Amazon's 'Paper Girls' Is a Promising Adaptation of a Fantastic Comic Series
Another Brian K. Vaughan comic comes to life on the small screen.
If you've noticed that all anyone in TV seems to be doing right now is adapting classic and beloved comic series, you'd be right. Even aside from all the Marvel and DC superheroes and villains running around, we've gotten Amazon Prime's Invincible, FX's Y: The Last Man, and Netflix's adaptations of Sweet Tooth, The Umbrella Academy, The Old Guard, and an upcoming version of Neil Gaiman's Sandman. Comics, like film, are a visual medium, but that doesn't necessarily mean they translate well to the live-action format, and with any comic adaptation comes the question: Are they going to do it right? Will it look right? Feel right? Pace itself the right way? And crucially, how close will it adhere to the original format of the story?
A series like Paper Girls, originally written by Brian K. Vaughan with art from Cliff Chiang—now a live-action adaptation on Amazon Prime with all eight episodes available to stream—is a meticulously crafted, self-contained story that fits multiple time periods and plenty of emotional story arcs into just 30 issues that ran from 2015–2019, concluding with one of the most wrenching endings in recent memory. Amazon's version, while much slower paced, shows a lot of potential to measure up.
It's Hell Day, November 1, 1988, in the early pre-dawn hours after Halloween. Four paper girls, on their bike routes through a suburban Cleveland neighborhood, cross paths: Erin Tieng (Riley Lai Nelet), the new girl, on her first morning on the job; Tiffany Quilkin (Camryn Jones), a veteran paper girl; Mac Coyle (Sofia Rosinsky), the boyish troublemaker and first-ever female paper delivery rider; and KJ Brandman (Fina Strazza), a timid paper girl in a ponytail and windbreaker wielding a field hockey stick. While chasing off what they think is a gang of teen boys intent on ruining their morning, the four girls stumble right into the middle of a time-travel war accidentally bleeding into their present from way into the far future, one side battling for the existence of time travel and the malleability of the timeline, and the other fighting to eradicate time travel forever and thus preserve events along the timeline in their current state.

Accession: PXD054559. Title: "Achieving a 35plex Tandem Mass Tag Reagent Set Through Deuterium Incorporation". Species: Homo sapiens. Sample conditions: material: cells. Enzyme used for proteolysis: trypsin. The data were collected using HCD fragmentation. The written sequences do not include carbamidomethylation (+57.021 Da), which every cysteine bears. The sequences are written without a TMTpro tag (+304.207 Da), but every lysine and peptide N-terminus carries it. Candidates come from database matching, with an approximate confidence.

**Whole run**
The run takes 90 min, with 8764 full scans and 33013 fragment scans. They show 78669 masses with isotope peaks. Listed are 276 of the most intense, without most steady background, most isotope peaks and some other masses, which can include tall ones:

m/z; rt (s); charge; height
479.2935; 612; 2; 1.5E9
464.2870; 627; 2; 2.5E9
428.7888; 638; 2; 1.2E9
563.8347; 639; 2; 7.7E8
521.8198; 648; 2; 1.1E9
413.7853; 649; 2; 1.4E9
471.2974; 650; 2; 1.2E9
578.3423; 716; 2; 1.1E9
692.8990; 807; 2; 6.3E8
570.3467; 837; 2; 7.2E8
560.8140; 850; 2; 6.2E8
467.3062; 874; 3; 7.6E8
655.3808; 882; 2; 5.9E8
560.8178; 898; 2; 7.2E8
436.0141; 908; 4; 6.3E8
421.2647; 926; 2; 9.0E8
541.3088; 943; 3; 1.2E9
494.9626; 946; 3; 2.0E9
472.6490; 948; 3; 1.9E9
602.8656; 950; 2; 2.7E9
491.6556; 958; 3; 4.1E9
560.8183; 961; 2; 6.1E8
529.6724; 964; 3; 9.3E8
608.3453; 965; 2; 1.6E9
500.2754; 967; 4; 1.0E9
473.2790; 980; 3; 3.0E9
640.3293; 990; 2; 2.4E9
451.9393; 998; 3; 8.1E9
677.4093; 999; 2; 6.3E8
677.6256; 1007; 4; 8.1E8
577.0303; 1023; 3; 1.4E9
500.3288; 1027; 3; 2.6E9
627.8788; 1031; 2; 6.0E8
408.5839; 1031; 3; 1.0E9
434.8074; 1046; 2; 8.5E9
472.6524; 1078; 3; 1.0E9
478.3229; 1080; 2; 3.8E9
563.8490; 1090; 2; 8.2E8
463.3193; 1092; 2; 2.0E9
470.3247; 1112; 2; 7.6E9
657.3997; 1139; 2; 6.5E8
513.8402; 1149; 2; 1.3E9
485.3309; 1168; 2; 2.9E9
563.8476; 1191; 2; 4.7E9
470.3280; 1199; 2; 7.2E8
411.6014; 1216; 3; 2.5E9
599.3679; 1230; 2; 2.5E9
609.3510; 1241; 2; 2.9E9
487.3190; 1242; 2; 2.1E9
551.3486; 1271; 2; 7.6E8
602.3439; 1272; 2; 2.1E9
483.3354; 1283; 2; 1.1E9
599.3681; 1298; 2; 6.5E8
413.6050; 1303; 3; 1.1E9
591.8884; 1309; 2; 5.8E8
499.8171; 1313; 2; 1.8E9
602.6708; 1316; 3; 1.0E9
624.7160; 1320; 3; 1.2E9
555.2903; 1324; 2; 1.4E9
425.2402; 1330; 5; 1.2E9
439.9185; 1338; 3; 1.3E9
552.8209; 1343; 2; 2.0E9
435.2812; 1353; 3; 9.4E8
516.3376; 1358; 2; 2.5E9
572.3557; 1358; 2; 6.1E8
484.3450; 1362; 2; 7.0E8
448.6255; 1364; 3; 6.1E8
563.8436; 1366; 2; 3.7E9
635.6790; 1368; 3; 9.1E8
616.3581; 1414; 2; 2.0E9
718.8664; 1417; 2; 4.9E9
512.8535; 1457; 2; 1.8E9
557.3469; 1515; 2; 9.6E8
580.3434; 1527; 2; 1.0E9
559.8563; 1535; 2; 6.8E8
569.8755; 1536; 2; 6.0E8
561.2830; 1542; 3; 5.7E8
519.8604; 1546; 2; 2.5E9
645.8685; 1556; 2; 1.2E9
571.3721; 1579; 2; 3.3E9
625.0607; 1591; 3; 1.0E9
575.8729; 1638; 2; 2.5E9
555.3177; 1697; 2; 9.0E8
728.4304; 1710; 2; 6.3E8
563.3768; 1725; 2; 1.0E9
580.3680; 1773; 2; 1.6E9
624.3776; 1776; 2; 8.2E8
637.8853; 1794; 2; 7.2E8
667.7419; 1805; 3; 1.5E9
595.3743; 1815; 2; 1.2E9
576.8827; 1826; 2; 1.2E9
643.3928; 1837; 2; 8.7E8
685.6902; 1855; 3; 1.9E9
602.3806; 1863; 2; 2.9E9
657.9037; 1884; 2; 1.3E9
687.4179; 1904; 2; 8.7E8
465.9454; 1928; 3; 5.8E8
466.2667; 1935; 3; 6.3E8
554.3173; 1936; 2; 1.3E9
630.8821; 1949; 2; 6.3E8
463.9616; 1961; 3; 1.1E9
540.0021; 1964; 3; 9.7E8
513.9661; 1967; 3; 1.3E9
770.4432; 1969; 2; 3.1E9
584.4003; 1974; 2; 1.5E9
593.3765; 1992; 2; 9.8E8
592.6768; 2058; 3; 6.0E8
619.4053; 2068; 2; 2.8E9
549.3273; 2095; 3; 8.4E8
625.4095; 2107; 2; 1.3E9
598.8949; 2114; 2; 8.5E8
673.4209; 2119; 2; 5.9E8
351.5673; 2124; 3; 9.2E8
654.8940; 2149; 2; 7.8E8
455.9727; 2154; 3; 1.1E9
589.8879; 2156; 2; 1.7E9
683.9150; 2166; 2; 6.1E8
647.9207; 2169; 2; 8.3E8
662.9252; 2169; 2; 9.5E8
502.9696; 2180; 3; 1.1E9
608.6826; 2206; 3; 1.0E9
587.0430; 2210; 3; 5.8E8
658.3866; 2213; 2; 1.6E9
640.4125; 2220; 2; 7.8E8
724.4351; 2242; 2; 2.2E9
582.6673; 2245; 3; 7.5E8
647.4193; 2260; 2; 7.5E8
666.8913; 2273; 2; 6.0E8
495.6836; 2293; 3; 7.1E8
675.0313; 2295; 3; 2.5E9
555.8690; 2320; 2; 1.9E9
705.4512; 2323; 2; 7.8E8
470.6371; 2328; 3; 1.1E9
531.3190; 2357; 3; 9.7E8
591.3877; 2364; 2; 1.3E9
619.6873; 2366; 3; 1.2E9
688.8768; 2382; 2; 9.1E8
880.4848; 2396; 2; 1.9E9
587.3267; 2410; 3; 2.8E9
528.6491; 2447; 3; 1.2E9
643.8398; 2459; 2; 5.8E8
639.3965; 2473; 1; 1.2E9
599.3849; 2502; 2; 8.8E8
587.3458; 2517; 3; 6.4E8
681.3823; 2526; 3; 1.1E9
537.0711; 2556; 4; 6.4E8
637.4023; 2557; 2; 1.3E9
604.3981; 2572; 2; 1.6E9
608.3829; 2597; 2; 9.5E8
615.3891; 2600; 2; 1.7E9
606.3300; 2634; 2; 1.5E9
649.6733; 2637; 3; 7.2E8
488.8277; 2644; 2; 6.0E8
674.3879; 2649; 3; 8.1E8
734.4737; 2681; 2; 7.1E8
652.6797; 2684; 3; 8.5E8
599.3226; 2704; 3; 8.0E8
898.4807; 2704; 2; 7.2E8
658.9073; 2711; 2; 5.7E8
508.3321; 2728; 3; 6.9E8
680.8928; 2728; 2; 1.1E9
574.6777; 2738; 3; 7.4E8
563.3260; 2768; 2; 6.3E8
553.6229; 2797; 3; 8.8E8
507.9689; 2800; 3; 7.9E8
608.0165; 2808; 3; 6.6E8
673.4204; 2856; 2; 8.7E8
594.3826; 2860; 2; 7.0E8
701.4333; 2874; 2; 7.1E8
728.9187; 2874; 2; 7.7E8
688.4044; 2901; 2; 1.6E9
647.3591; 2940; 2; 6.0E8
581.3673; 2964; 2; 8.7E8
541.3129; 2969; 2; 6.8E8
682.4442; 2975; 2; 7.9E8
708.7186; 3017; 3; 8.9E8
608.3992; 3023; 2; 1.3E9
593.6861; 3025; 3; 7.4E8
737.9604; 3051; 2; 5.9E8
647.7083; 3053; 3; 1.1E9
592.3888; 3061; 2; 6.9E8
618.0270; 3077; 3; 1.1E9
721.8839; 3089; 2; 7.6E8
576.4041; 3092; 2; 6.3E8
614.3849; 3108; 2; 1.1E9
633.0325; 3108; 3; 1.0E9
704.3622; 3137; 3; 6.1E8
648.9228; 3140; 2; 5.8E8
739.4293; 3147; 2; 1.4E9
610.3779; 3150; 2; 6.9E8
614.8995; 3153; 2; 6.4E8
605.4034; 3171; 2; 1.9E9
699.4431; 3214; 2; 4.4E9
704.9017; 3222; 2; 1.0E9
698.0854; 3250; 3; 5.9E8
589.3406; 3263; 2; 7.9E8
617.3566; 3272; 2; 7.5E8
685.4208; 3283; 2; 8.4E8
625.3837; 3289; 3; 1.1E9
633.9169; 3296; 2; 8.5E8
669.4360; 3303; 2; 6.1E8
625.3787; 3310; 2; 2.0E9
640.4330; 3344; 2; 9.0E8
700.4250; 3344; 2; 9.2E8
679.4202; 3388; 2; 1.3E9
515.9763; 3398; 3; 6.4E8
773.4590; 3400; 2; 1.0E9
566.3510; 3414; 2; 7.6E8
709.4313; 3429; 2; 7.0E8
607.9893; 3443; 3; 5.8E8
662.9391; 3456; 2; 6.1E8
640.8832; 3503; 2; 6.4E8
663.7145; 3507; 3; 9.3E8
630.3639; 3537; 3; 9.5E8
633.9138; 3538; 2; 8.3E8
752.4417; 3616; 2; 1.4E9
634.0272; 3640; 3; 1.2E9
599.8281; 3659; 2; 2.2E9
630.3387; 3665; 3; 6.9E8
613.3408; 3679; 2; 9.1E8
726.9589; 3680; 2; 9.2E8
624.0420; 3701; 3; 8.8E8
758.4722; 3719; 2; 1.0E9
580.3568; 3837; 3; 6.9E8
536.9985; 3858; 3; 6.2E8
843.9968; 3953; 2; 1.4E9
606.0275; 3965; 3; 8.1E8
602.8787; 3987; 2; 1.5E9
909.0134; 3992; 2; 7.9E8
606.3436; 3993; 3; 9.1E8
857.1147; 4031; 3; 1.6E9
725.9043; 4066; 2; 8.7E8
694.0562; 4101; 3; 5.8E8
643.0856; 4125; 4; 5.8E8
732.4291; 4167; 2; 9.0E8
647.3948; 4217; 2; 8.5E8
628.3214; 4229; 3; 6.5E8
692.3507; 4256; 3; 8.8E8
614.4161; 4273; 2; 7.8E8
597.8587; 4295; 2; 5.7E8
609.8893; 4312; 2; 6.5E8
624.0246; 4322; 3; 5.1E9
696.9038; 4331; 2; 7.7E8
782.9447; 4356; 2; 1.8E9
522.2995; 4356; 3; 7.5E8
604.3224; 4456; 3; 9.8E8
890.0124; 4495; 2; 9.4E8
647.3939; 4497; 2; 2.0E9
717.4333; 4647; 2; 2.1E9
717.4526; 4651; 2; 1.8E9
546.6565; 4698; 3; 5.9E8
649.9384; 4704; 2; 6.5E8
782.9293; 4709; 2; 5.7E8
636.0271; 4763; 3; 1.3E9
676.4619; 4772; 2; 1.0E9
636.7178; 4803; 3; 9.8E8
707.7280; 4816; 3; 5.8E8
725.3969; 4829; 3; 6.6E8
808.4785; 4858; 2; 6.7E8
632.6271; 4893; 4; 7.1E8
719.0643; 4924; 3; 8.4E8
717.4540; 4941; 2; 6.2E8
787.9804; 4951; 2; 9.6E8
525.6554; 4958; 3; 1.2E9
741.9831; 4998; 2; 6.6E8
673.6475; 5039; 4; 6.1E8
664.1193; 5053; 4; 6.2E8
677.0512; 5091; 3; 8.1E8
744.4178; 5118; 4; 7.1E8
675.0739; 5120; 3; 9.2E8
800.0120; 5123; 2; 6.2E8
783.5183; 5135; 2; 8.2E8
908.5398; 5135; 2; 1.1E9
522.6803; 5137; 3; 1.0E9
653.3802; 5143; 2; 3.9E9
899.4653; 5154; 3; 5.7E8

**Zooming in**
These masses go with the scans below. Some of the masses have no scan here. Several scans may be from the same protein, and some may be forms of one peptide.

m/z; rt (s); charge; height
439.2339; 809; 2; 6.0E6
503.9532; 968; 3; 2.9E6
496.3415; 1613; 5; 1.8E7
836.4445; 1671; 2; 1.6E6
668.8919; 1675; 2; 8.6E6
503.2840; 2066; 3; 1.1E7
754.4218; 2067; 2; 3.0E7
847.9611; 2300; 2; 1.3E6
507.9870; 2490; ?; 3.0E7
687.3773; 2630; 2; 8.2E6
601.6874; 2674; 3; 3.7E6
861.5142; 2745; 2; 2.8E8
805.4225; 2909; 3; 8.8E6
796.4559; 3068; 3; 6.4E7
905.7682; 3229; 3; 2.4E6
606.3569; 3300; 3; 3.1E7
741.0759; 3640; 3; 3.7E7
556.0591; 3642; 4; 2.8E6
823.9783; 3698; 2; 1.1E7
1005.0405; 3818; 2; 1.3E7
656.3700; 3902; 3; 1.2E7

If that all sounds much too confusing, don't worry: The show takes its time, allowing each episode to establish where and when its main characters are, especially when other versions of themselves start popping up. The first season follows, roughly, the first two volumes of the comic, eventually introducing Erin's older self from the present, played by comedian Ali Wong, as well as a few others I won't reveal here. It's much slower paced than its source material, which will either be welcome or frustrating, depending on how fast you prefer stories like this to move.
And that's really the main thing about a show like this, built for the languidness of streaming but based on a comic that gets pretty weird, pretty quickly. The first season of Paper Girls feels like it's testing the waters, waiting for a hopefully positive response and a multiple-season commitment (and, given the sorts of special effects needed to go where the comic ultimately goes, a budget increase) before it starts going for the really outlandish stuff—though there are a few particularly exciting things that land this series right in the realm of the types of futuristic, pulpy sci-fi its creators were drawing from.
The charm of the show, and the thing that will keep fans bingeing, is in the young cast, all four of whom are fantastic in their roles and almost preternaturally faithful copies of their hand-drawn selves. The group blends together seamlessly, and quickly sets the groundwork for the comic's more personal, emotional storylines, though even these are expanded as the show uses the space provided to expand on pretty much everything it can, growing its own deeper mythology as it goes on.
With any live-action version of a beloved comic, there's always a choice to make about how exactly the show or the movie ought to copy its source material. Paper Girls is not a 1:1 adaptation, choosing to fall right in the middle of this spectrum: taking its time to get to the weird stuff, but with enough promise that the weird stuff, when it arrives, is going to get weird.